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Judge blocks Alabama criminal ban on transgender drugs for minors

A federal judge has blocked part of a recently enacted Alabama law that made it a crime for doctors to provide certain gender-affirming medical care to minors.

Alabama was the third state to pass restrictions on transgender health care, after Arkansas and Tennessee, but the first to add felony penalties. Doctors and other healthcare providers who violate the Vulnerable Child Compassion and Protection Act, which took effect May 8 and is still partially in effect, could face up to 10 years in prison or a $15,000 fine. , or both.

Civil rights groups and the Justice Department opposed the law on behalf of the state’s transgender doctors and minors last week, and in an opinion on Friday, U.S. District Judge Liles Burke said concluded that there was “a strong probability” that part of the Alabama law was unconstitutional.

He put a temporary block on the part of the law that prohibits minors from receiving non-surgical care such as puberty blockers and hormones, writing that parents “have a fundamental right to direct the medical care of their children”.

“This right includes the more specific right to treat their children with transitional medicines subject to medically accepted standards,” he said. “The law undermines this right and as such is subject to rigorous scrutiny. At this stage of the litigation, the law does not meet this standard because it is not narrowly tailored to achieve a compelling governmental interest.

Burke allowed other parts of the law to remain in effect, including the ban on gender-affirming surgery for minors. It also allowed two education-related provisions to remain in effect: one that prohibits school officials from keeping information about a child’s gender identity secret from their parents, and another that prohibits school officials to “encourage or coerce children to keep certain gender identity information”. secret from their parents.

Alabama Attorney General Steve Marshall did not immediately return a request for comment Saturday morning.

Dr. Morissa Ladinsky, plaintiff in one of the lawsuits challenging the law and co-lead of UAB Pediatrics’ gender health team, said Friday night that the decision “is a huge relief for transgender children and their families.

“The court’s decision recognizes that this is well-established care that has been endorsed by 22 major medical associations,” she said. “This decision will ensure that transgender children in Alabama, and beyond, can continue to receive this well-known, evidence-based lifesaving care.”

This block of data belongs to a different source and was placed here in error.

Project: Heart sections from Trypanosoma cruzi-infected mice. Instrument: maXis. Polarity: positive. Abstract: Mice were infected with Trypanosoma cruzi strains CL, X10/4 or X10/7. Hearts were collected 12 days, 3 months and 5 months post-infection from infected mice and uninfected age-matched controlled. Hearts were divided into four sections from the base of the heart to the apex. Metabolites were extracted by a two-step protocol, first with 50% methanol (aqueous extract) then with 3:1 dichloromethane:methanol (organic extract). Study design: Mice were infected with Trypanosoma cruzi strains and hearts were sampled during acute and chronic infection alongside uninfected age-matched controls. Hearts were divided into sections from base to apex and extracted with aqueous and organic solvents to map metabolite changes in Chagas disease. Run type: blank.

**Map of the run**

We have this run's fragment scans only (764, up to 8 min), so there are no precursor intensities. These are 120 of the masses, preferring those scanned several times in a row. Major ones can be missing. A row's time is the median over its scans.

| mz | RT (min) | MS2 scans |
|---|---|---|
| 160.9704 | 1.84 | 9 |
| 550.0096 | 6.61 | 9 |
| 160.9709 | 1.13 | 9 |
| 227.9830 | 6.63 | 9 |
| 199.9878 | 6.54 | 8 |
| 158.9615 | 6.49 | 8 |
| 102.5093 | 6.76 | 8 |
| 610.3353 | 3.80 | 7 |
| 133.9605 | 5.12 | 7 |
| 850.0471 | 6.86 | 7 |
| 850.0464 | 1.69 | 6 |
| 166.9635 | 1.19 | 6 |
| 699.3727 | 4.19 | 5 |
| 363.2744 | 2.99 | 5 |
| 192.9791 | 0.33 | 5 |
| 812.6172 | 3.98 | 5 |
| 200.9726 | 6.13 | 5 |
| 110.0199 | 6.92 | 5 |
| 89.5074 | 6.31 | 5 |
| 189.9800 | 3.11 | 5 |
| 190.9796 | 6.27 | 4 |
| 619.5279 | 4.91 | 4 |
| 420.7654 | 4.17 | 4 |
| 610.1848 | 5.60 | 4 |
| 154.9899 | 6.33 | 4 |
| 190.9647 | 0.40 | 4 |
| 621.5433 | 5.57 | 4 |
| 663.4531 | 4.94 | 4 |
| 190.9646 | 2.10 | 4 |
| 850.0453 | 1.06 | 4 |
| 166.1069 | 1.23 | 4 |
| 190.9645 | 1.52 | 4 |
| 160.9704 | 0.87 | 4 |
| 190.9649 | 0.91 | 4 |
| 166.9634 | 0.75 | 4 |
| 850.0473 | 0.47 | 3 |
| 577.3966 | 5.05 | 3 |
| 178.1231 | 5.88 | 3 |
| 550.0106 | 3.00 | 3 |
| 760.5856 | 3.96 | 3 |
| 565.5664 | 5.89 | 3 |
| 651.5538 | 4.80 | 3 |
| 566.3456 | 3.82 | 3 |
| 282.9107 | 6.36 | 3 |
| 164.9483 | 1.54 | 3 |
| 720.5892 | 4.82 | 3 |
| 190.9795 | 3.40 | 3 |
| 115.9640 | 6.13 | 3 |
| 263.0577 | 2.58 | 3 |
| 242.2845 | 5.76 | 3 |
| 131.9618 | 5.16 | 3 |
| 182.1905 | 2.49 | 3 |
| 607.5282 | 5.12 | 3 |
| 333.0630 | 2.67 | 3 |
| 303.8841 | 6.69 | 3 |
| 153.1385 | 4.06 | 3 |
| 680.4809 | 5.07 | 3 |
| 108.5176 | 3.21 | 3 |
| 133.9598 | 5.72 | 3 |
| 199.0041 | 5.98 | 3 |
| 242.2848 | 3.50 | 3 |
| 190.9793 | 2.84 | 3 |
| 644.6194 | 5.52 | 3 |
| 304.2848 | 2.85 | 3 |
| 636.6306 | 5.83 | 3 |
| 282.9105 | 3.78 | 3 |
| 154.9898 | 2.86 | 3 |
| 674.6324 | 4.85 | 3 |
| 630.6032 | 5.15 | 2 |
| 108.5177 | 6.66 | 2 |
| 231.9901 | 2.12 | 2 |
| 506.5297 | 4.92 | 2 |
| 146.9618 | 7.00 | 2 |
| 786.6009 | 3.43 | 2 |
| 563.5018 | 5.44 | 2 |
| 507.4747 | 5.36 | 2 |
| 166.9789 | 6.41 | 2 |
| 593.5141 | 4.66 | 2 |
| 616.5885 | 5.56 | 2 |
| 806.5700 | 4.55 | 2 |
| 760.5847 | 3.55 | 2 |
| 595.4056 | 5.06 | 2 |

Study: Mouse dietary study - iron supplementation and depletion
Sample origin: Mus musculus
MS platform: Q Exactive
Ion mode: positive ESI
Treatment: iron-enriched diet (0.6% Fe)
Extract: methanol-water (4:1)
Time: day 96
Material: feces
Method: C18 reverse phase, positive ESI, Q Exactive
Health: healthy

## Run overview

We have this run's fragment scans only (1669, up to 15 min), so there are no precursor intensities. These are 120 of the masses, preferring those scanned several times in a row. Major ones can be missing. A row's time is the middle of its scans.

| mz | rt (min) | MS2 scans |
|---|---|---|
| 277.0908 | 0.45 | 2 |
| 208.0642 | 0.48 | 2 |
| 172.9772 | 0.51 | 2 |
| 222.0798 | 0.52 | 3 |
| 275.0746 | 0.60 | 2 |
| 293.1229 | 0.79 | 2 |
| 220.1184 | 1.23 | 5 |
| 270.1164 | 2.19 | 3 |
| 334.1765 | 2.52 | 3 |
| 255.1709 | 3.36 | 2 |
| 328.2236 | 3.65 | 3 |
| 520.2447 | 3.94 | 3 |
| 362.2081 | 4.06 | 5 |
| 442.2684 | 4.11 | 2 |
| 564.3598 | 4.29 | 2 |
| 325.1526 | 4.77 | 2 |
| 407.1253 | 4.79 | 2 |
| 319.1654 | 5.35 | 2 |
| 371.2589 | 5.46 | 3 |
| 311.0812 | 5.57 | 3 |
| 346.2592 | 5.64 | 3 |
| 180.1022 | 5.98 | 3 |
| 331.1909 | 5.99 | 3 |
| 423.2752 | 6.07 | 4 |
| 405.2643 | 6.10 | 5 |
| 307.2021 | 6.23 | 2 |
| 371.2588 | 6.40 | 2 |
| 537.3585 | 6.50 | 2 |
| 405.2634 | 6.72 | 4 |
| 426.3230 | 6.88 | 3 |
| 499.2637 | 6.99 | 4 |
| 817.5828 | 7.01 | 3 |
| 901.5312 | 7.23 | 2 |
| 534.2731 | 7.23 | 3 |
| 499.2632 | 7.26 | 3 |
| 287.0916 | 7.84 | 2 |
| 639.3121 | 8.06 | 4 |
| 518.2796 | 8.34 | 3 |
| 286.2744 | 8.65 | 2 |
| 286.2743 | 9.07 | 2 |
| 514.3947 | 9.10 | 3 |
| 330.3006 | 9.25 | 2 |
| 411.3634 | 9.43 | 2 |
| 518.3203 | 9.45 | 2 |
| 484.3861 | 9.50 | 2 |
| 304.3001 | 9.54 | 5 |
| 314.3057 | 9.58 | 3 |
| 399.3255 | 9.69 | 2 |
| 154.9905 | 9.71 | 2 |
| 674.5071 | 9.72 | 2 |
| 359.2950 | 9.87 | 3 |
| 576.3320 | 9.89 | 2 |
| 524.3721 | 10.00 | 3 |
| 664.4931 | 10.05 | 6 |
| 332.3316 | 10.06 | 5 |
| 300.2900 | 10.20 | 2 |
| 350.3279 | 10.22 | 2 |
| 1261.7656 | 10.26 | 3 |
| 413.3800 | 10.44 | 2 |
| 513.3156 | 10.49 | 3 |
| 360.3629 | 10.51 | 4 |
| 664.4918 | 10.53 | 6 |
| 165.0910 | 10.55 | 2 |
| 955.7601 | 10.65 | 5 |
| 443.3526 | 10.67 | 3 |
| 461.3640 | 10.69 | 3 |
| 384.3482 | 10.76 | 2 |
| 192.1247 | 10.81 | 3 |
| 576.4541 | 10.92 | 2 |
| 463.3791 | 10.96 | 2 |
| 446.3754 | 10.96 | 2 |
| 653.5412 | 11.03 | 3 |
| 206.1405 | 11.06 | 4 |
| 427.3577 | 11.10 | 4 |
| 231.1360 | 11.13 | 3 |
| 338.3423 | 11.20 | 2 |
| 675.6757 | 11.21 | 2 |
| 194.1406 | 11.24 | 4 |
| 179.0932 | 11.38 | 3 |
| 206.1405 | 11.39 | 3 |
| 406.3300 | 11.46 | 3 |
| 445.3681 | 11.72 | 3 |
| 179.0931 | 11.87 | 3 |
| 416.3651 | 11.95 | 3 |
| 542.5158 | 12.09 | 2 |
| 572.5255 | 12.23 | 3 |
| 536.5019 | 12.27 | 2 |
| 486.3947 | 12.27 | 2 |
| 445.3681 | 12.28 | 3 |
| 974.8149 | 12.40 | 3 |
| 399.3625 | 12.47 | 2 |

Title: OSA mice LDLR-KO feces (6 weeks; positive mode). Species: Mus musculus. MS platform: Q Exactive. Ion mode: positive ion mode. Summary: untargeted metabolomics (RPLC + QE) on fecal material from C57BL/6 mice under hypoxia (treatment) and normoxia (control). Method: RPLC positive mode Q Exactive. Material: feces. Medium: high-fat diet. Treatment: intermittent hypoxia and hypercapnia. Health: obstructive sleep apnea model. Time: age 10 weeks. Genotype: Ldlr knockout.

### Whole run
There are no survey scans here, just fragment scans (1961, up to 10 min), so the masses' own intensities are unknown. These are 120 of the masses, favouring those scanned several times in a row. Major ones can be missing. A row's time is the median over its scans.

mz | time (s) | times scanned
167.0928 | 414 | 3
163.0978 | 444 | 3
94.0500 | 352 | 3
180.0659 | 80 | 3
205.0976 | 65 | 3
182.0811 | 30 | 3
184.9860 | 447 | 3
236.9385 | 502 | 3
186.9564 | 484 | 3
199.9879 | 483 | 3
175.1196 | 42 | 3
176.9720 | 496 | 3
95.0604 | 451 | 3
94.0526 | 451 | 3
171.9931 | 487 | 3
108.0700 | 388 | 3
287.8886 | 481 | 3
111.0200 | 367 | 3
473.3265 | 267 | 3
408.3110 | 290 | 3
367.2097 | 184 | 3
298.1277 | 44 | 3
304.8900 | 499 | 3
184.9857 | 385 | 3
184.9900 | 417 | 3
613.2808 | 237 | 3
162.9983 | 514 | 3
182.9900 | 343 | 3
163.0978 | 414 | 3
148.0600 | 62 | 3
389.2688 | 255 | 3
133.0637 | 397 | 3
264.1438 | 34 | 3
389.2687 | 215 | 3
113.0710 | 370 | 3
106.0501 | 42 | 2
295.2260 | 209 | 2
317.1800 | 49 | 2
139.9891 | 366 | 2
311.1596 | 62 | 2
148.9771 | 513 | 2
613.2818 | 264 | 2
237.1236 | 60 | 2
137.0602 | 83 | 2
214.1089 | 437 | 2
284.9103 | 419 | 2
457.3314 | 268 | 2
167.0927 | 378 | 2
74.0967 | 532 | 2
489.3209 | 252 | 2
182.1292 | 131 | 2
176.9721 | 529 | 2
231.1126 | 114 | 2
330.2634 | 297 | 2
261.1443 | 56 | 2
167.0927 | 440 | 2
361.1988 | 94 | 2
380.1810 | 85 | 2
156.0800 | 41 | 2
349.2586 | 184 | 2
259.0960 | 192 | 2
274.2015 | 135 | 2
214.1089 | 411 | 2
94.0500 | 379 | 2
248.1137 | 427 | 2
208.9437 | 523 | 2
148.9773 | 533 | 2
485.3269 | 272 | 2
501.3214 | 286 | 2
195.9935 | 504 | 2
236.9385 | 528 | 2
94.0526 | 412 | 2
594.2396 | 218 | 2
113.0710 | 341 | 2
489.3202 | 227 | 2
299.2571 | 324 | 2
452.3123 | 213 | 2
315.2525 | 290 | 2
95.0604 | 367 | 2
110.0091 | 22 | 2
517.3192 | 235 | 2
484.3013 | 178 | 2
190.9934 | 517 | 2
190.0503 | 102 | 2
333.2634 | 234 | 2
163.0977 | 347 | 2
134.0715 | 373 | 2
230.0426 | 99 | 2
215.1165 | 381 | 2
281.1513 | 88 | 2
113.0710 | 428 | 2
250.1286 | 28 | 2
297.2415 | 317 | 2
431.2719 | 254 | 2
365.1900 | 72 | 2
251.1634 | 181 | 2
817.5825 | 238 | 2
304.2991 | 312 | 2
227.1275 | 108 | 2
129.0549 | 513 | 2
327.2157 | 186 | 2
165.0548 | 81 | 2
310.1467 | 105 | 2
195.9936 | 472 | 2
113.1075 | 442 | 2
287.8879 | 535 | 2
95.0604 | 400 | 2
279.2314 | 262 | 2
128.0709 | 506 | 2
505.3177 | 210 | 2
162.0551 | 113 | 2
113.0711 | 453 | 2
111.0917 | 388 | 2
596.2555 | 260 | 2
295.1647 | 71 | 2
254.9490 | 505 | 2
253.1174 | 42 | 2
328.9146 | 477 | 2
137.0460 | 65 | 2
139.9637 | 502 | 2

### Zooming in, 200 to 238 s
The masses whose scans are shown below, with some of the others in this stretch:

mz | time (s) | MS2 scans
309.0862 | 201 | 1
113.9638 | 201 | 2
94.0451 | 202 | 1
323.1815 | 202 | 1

Ladinsky told NBC News after the Legislature passed the bill in March that there were no surgeons in the state who performed gender-affirming surgeries on minors. She said Monday that if the If the law had been allowed to remain in effect, it would have forced many of his patients to stop their current treatment, as the law had no grandfather clause for young transgender people who were already receiving care.

“It’s one of the most cruel and ignorant parts of the law,” she said.

Shay Shelnutt, the bill’s lead sponsor, said during a Senate debate in March that the bill was about “protecting our kids” and “stopping these surgeries and drugs on our kids,” reported local media AL.com.

Heather R., who lives in a small town about an hour northwest of Birmingham with her 15-year-old transgender son Rob, said on Saturday she felt the decision gave them “wiggle room”. She asked that her last name be withheld for security and privacy reasons.

“I fear this will increase violence and harassment towards trans people and their families, so I don’t think we can start celebrating as if it’s over,” she said.

Heather created a GoFundMe account so she could move her family to a more supportive state.

“I don’t think it’s going to get better here, and we’re isolated here,” she said after the law came into effect. She originally planned to move to Maryland, but recently decided to move to one of 19 states considering legislation to protect transgender youth.

She said lawmakers who support restrictions on gender-affirming care for minors rely on misinformation to support their views and don’t seem to understand that trans kids are like other kids. Rob said he loves video games, and when asked how many pets the family has, he said his answer would be “long” before adding, “we have two dogs and a pack of cats”.

Although the part of the law that would affect Rob’s medical care has been blocked, at least temporarily, she said the family still plans to move.

“I think we need to move to a safer place so he can have a community of trans and LGBT people to hang out with in his late teens,” she said.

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Associated Press contributed.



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